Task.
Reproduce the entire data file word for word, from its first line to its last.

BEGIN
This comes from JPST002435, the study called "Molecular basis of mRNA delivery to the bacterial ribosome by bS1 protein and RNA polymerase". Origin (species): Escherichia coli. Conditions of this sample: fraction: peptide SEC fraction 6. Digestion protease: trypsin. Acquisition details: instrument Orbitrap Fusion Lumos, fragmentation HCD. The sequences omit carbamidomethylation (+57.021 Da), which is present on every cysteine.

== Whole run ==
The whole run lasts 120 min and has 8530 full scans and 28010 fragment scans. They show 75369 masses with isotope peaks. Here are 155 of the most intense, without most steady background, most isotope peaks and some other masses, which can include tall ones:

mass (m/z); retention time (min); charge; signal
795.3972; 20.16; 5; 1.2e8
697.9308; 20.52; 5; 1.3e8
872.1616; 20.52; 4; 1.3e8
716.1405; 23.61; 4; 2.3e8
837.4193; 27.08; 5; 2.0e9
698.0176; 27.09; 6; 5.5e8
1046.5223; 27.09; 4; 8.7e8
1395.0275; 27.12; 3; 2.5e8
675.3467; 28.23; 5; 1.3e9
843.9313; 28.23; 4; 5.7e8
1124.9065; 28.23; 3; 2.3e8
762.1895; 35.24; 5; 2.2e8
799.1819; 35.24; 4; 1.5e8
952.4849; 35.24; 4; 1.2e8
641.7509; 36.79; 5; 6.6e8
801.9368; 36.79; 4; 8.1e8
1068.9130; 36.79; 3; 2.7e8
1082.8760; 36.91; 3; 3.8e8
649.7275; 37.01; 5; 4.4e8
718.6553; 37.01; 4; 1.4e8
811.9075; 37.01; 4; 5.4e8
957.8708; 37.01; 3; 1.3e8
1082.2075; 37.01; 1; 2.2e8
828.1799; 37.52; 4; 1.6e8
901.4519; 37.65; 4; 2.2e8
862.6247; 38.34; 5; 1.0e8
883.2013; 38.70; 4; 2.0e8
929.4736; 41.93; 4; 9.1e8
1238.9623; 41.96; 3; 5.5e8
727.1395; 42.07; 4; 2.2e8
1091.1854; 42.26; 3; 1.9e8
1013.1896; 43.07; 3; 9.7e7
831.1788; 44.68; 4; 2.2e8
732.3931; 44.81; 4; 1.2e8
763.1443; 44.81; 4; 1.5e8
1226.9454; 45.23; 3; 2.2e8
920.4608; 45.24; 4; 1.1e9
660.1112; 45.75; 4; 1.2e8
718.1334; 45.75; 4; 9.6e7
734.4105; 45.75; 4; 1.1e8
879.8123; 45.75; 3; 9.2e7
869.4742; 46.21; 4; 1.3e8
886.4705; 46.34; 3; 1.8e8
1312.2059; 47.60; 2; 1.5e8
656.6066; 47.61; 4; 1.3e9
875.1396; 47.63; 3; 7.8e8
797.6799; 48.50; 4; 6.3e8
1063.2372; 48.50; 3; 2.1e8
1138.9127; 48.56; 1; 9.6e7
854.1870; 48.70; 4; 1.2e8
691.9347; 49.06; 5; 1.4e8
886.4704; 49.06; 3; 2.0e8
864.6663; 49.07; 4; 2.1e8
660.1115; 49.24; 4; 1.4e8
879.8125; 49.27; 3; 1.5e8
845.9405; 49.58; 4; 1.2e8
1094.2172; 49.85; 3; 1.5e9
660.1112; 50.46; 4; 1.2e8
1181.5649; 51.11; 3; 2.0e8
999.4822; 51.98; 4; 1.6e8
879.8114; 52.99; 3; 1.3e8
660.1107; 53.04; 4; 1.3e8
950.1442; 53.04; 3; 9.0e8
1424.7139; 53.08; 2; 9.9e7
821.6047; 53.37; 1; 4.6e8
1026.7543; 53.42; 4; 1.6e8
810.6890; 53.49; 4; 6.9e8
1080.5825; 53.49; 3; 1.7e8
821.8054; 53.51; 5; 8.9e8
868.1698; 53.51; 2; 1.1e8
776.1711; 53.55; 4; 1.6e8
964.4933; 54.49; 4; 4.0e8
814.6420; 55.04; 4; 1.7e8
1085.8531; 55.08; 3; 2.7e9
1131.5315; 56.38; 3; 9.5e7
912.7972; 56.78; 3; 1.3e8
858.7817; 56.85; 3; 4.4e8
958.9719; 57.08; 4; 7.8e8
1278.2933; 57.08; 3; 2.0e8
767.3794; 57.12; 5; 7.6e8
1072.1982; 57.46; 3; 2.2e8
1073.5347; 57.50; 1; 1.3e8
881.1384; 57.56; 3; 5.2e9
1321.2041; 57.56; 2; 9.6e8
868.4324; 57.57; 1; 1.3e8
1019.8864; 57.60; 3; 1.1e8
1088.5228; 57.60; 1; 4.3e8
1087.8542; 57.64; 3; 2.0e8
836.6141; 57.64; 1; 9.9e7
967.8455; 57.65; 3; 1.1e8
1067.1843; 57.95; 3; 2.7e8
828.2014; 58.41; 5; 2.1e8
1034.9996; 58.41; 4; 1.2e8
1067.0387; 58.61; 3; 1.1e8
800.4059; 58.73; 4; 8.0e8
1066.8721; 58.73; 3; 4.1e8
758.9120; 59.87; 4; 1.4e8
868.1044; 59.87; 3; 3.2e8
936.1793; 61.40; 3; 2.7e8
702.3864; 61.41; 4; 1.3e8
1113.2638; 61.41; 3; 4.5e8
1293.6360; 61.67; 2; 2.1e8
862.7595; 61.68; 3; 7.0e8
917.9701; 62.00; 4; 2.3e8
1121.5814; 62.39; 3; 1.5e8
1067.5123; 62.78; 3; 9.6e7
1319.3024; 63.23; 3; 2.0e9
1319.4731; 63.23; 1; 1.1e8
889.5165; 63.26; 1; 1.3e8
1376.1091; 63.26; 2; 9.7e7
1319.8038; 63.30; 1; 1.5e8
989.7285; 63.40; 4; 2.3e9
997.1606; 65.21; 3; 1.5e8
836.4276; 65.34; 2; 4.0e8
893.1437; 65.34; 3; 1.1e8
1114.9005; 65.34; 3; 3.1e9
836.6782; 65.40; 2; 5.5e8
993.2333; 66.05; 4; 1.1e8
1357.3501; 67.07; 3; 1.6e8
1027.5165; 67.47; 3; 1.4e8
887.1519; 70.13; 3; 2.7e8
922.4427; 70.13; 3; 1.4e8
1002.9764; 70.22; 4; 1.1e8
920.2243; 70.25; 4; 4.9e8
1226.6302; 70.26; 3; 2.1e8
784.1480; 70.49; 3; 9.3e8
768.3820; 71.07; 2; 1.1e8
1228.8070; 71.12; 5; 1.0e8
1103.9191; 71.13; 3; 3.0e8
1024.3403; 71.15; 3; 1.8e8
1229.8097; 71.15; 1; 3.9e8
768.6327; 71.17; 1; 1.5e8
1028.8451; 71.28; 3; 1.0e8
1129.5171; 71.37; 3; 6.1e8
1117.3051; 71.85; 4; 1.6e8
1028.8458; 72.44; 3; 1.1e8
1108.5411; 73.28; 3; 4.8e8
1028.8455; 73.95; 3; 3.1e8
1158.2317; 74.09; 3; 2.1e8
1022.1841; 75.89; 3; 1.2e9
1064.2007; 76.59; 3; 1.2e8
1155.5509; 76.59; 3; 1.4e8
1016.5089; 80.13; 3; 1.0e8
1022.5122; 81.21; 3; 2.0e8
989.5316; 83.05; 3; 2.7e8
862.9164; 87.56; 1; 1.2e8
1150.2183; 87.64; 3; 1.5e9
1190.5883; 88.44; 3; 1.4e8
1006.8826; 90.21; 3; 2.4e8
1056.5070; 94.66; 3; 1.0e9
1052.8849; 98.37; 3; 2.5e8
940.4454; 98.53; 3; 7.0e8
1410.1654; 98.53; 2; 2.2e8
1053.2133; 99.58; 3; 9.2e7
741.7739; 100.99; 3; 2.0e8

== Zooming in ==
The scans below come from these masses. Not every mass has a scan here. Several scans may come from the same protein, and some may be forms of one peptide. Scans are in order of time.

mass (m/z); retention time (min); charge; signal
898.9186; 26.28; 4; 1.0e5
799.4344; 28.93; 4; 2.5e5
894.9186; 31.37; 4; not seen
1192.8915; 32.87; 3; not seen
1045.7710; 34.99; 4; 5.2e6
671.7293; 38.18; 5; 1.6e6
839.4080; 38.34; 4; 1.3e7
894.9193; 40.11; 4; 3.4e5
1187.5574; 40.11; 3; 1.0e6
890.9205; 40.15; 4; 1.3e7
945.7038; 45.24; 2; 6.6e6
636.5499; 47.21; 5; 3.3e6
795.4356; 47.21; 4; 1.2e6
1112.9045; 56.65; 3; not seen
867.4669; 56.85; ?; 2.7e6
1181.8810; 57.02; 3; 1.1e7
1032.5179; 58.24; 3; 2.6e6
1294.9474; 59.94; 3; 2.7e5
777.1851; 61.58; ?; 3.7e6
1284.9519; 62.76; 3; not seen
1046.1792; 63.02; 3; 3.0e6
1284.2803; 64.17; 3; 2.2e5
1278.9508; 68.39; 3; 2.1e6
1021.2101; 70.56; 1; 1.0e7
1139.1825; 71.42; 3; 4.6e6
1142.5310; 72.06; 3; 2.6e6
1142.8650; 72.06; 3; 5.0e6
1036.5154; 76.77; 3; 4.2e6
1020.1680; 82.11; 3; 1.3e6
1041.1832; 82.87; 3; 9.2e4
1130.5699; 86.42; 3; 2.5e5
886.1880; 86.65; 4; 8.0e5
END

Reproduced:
This comes from JPST002435, the study called "Molecular basis of mRNA delivery to the bacterial ribosome by bS1 protein and RNA polymerase". Origin (species): Escherichia coli. Conditions of this sample: fraction: peptide SEC fraction 6. Digestion protease: trypsin. Acquisition details: instrument Orbitrap Fusion Lumos, fragmentation HCD. The sequences omit carbamidomethylation (+57.021 Da), which is present on every cysteine.

== Whole run ==
The whole run lasts 120 min and has 8530 full scans and 28010 fragment scans. They show 75369 masses with isotope peaks. Here are 155 of the most intense, without most steady background, most isotope peaks and some other masses, which can include tall ones:

mass (m/z); retention time (min); charge; signal
795.3972; 20.16; 5; 1.2e8
697.9308; 20.52; 5; 1.3e8
872.1616; 20.52; 4; 1.3e8
716.1405; 23.61; 4; 2.3e8
837.4193; 27.08; 5; 2.0e9
698.0176; 27.09; 6; 5.5e8
1046.5223; 27.09; 4; 8.7e8
1395.0275; 27.12; 3; 2.5e8
675.3467; 28.23; 5; 1.3e9
843.9313; 28.23; 4; 5.7e8
1124.9065; 28.23; 3; 2.3e8
762.1895; 35.24; 5; 2.2e8
799.1819; 35.24; 4; 1.5e8
952.4849; 35.24; 4; 1.2e8
641.7509; 36.79; 5; 6.6e8
801.9368; 36.79; 4; 8.1e8
1068.9130; 36.79; 3; 2.7e8
1082.8760; 36.91; 3; 3.8e8
649.7275; 37.01; 5; 4.4e8
718.6553; 37.01; 4; 1.4e8
811.9075; 37.01; 4; 5.4e8
957.8708; 37.01; 3; 1.3e8
1082.2075; 37.01; 1; 2.2e8
828.1799; 37.52; 4; 1.6e8
901.4519; 37.65; 4; 2.2e8
862.6247; 38.34; 5; 1.0e8
883.2013; 38.70; 4; 2.0e8
929.4736; 41.93; 4; 9.1e8
1238.9623; 41.96; 3; 5.5e8
727.1395; 42.07; 4; 2.2e8
1091.1854; 42.26; 3; 1.9e8
1013.1896; 43.07; 3; 9.7e7
831.1788; 44.68; 4; 2.2e8
732.3931; 44.81; 4; 1.2e8
763.1443; 44.81; 4; 1.5e8
1226.9454; 45.23; 3; 2.2e8
920.4608; 45.24; 4; 1.1e9
660.1112; 45.75; 4; 1.2e8
718.1334; 45.75; 4; 9.6e7
734.4105; 45.75; 4; 1.1e8
879.8123; 45.75; 3; 9.2e7
869.4742; 46.21; 4; 1.3e8
886.4705; 46.34; 3; 1.8e8
1312.2059; 47.60; 2; 1.5e8
656.6066; 47.61; 4; 1.3e9
875.1396; 47.63; 3; 7.8e8
797.6799; 48.50; 4; 6.3e8
1063.2372; 48.50; 3; 2.1e8
1138.9127; 48.56; 1; 9.6e7
854.1870; 48.70; 4; 1.2e8
691.9347; 49.06; 5; 1.4e8
886.4704; 49.06; 3; 2.0e8
864.6663; 49.07; 4; 2.1e8
660.1115; 49.24; 4; 1.4e8
879.8125; 49.27; 3; 1.5e8
845.9405; 49.58; 4; 1.2e8
1094.2172; 49.85; 3; 1.5e9
660.1112; 50.46; 4; 1.2e8
1181.5649; 51.11; 3; 2.0e8
999.4822; 51.98; 4; 1.6e8
879.8114; 52.99; 3; 1.3e8
660.1107; 53.04; 4; 1.3e8
950.1442; 53.04; 3; 9.0e8
1424.7139; 53.08; 2; 9.9e7
821.6047; 53.37; 1; 4.6e8
1026.7543; 53.42; 4; 1.6e8
810.6890; 53.49; 4; 6.9e8
1080.5825; 53.49; 3; 1.7e8
821.8054; 53.51; 5; 8.9e8
868.1698; 53.51; 2; 1.1e8
776.1711; 53.55; 4; 1.6e8
964.4933; 54.49; 4; 4.0e8
814.6420; 55.04; 4; 1.7e8
1085.8531; 55.08; 3; 2.7e9
1131.5315; 56.38; 3; 9.5e7
912.7972; 56.78; 3; 1.3e8
858.7817; 56.85; 3; 4.4e8
958.9719; 57.08; 4; 7.8e8
1278.2933; 57.08; 3; 2.0e8
767.3794; 57.12; 5; 7.6e8
1072.1982; 57.46; 3; 2.2e8
1073.5347; 57.50; 1; 1.3e8
881.1384; 57.56; 3; 5.2e9
1321.2041; 57.56; 2; 9.6e8
868.4324; 57.57; 1; 1.3e8
1019.8864; 57.60; 3; 1.1e8
1088.5228; 57.60; 1; 4.3e8
1087.8542; 57.64; 3; 2.0e8
836.6141; 57.64; 1; 9.9e7
967.8455; 57.65; 3; 1.1e8
1067.1843; 57.95; 3; 2.7e8
828.2014; 58.41; 5; 2.1e8
1034.9996; 58.41; 4; 1.2e8
1067.0387; 58.61; 3; 1.1e8
800.4059; 58.73; 4; 8.0e8
1066.8721; 58.73; 3; 4.1e8
758.9120; 59.87; 4; 1.4e8
868.1044; 59.87; 3; 3.2e8
936.1793; 61.40; 3; 2.7e8
702.3864; 61.41; 4; 1.3e8
1113.2638; 61.41; 3; 4.5e8
1293.6360; 61.67; 2; 2.1e8
862.7595; 61.68; 3; 7.0e8
917.9701; 62.00; 4; 2.3e8
1121.5814; 62.39; 3; 1.5e8
1067.5123; 62.78; 3; 9.6e7
1319.3024; 63.23; 3; 2.0e9
1319.4731; 63.23; 1; 1.1e8
889.5165; 63.26; 1; 1.3e8
1376.1091; 63.26; 2; 9.7e7
1319.8038; 63.30; 1; 1.5e8
989.7285; 63.40; 4; 2.3e9
997.1606; 65.21; 3; 1.5e8
836.4276; 65.34; 2; 4.0e8
893.1437; 65.34; 3; 1.1e8
1114.9005; 65.34; 3; 3.1e9
836.6782; 65.40; 2; 5.5e8
993.2333; 66.05; 4; 1.1e8
1357.3501; 67.07; 3; 1.6e8
1027.5165; 67.47; 3; 1.4e8
887.1519; 70.13; 3; 2.7e8
922.4427; 70.13; 3; 1.4e8
1002.9764; 70.22; 4; 1.1e8
920.2243; 70.25; 4; 4.9e8
1226.6302; 70.26; 3; 2.1e8
784.1480; 70.49; 3; 9.3e8
768.3820; 71.07; 2; 1.1e8
1228.8070; 71.12; 5; 1.0e8
1103.9191; 71.13; 3; 3.0e8
1024.3403; 71.15; 3; 1.8e8
1229.8097; 71.15; 1; 3.9e8
768.6327; 71.17; 1; 1.5e8
1028.8451; 71.28; 3; 1.0e8
1129.5171; 71.37; 3; 6.1e8
1117.3051; 71.85; 4; 1.6e8
1028.8458; 72.44; 3; 1.1e8
1108.5411; 73.28; 3; 4.8e8
1028.8455; 73.95; 3; 3.1e8
1158.2317; 74.09; 3; 2.1e8
1022.1841; 75.89; 3; 1.2e9
1064.2007; 76.59; 3; 1.2e8
1155.5509; 76.59; 3; 1.4e8
1016.5089; 80.13; 3; 1.0e8
1022.5122; 81.21; 3; 2.0e8
989.5316; 83.05; 3; 2.7e8
862.9164; 87.56; 1; 1.2e8
1150.2183; 87.64; 3; 1.5e9
1190.5883; 88.44; 3; 1.4e8
1006.8826; 90.21; 3; 2.4e8
1056.5070; 94.66; 3; 1.0e9
1052.8849; 98.37; 3; 2.5e8
940.4454; 98.53; 3; 7.0e8
1410.1654; 98.53; 2; 2.2e8
1053.2133; 99.58; 3; 9.2e7
741.7739; 100.99; 3; 2.0e8

== Zooming in ==
The scans below come from these masses. Not every mass has a scan here. Several scans may come from the same protein, and some may be forms of one peptide. Scans are in order of time.

mass (m/z); retention time (min); charge; signal
898.9186; 26.28; 4; 1.0e5
799.4344; 28.93; 4; 2.5e5
894.9186; 31.37; 4; not seen
1192.8915; 32.87; 3; not seen
1045.7710; 34.99; 4; 5.2e6
671.7293; 38.18; 5; 1.6e6
839.4080; 38.34; 4; 1.3e7
894.9193; 40.11; 4; 3.4e5
1187.5574; 40.11; 3; 1.0e6
890.9205; 40.15; 4; 1.3e7
945.7038; 45.24; 2; 6.6e6
636.5499; 47.21; 5; 3.3e6
795.4356; 47.21; 4; 1.2e6
1112.9045; 56.65; 3; not seen
867.4669; 56.85; ?; 2.7e6
1181.8810; 57.02; 3; 1.1e7
1032.5179; 58.24; 3; 2.6e6
1294.9474; 59.94; 3; 2.7e5
777.1851; 61.58; ?; 3.7e6
1284.9519; 62.76; 3; not seen
1046.1792; 63.02; 3; 3.0e6
1284.2803; 64.17; 3; 2.2e5
1278.9508; 68.39; 3; 2.1e6
1021.2101; 70.56; 1; 1.0e7
1139.1825; 71.42; 3; 4.6e6
1142.5310; 72.06; 3; 2.6e6
1142.8650; 72.06; 3; 5.0e6
1036.5154; 76.77; 3; 4.2e6
1020.1680; 82.11; 3; 1.3e6
1041.1832; 82.87; 3; 9.2e4
1130.5699; 86.42; 3; 2.5e5
886.1880; 86.65; 4; 8.0e5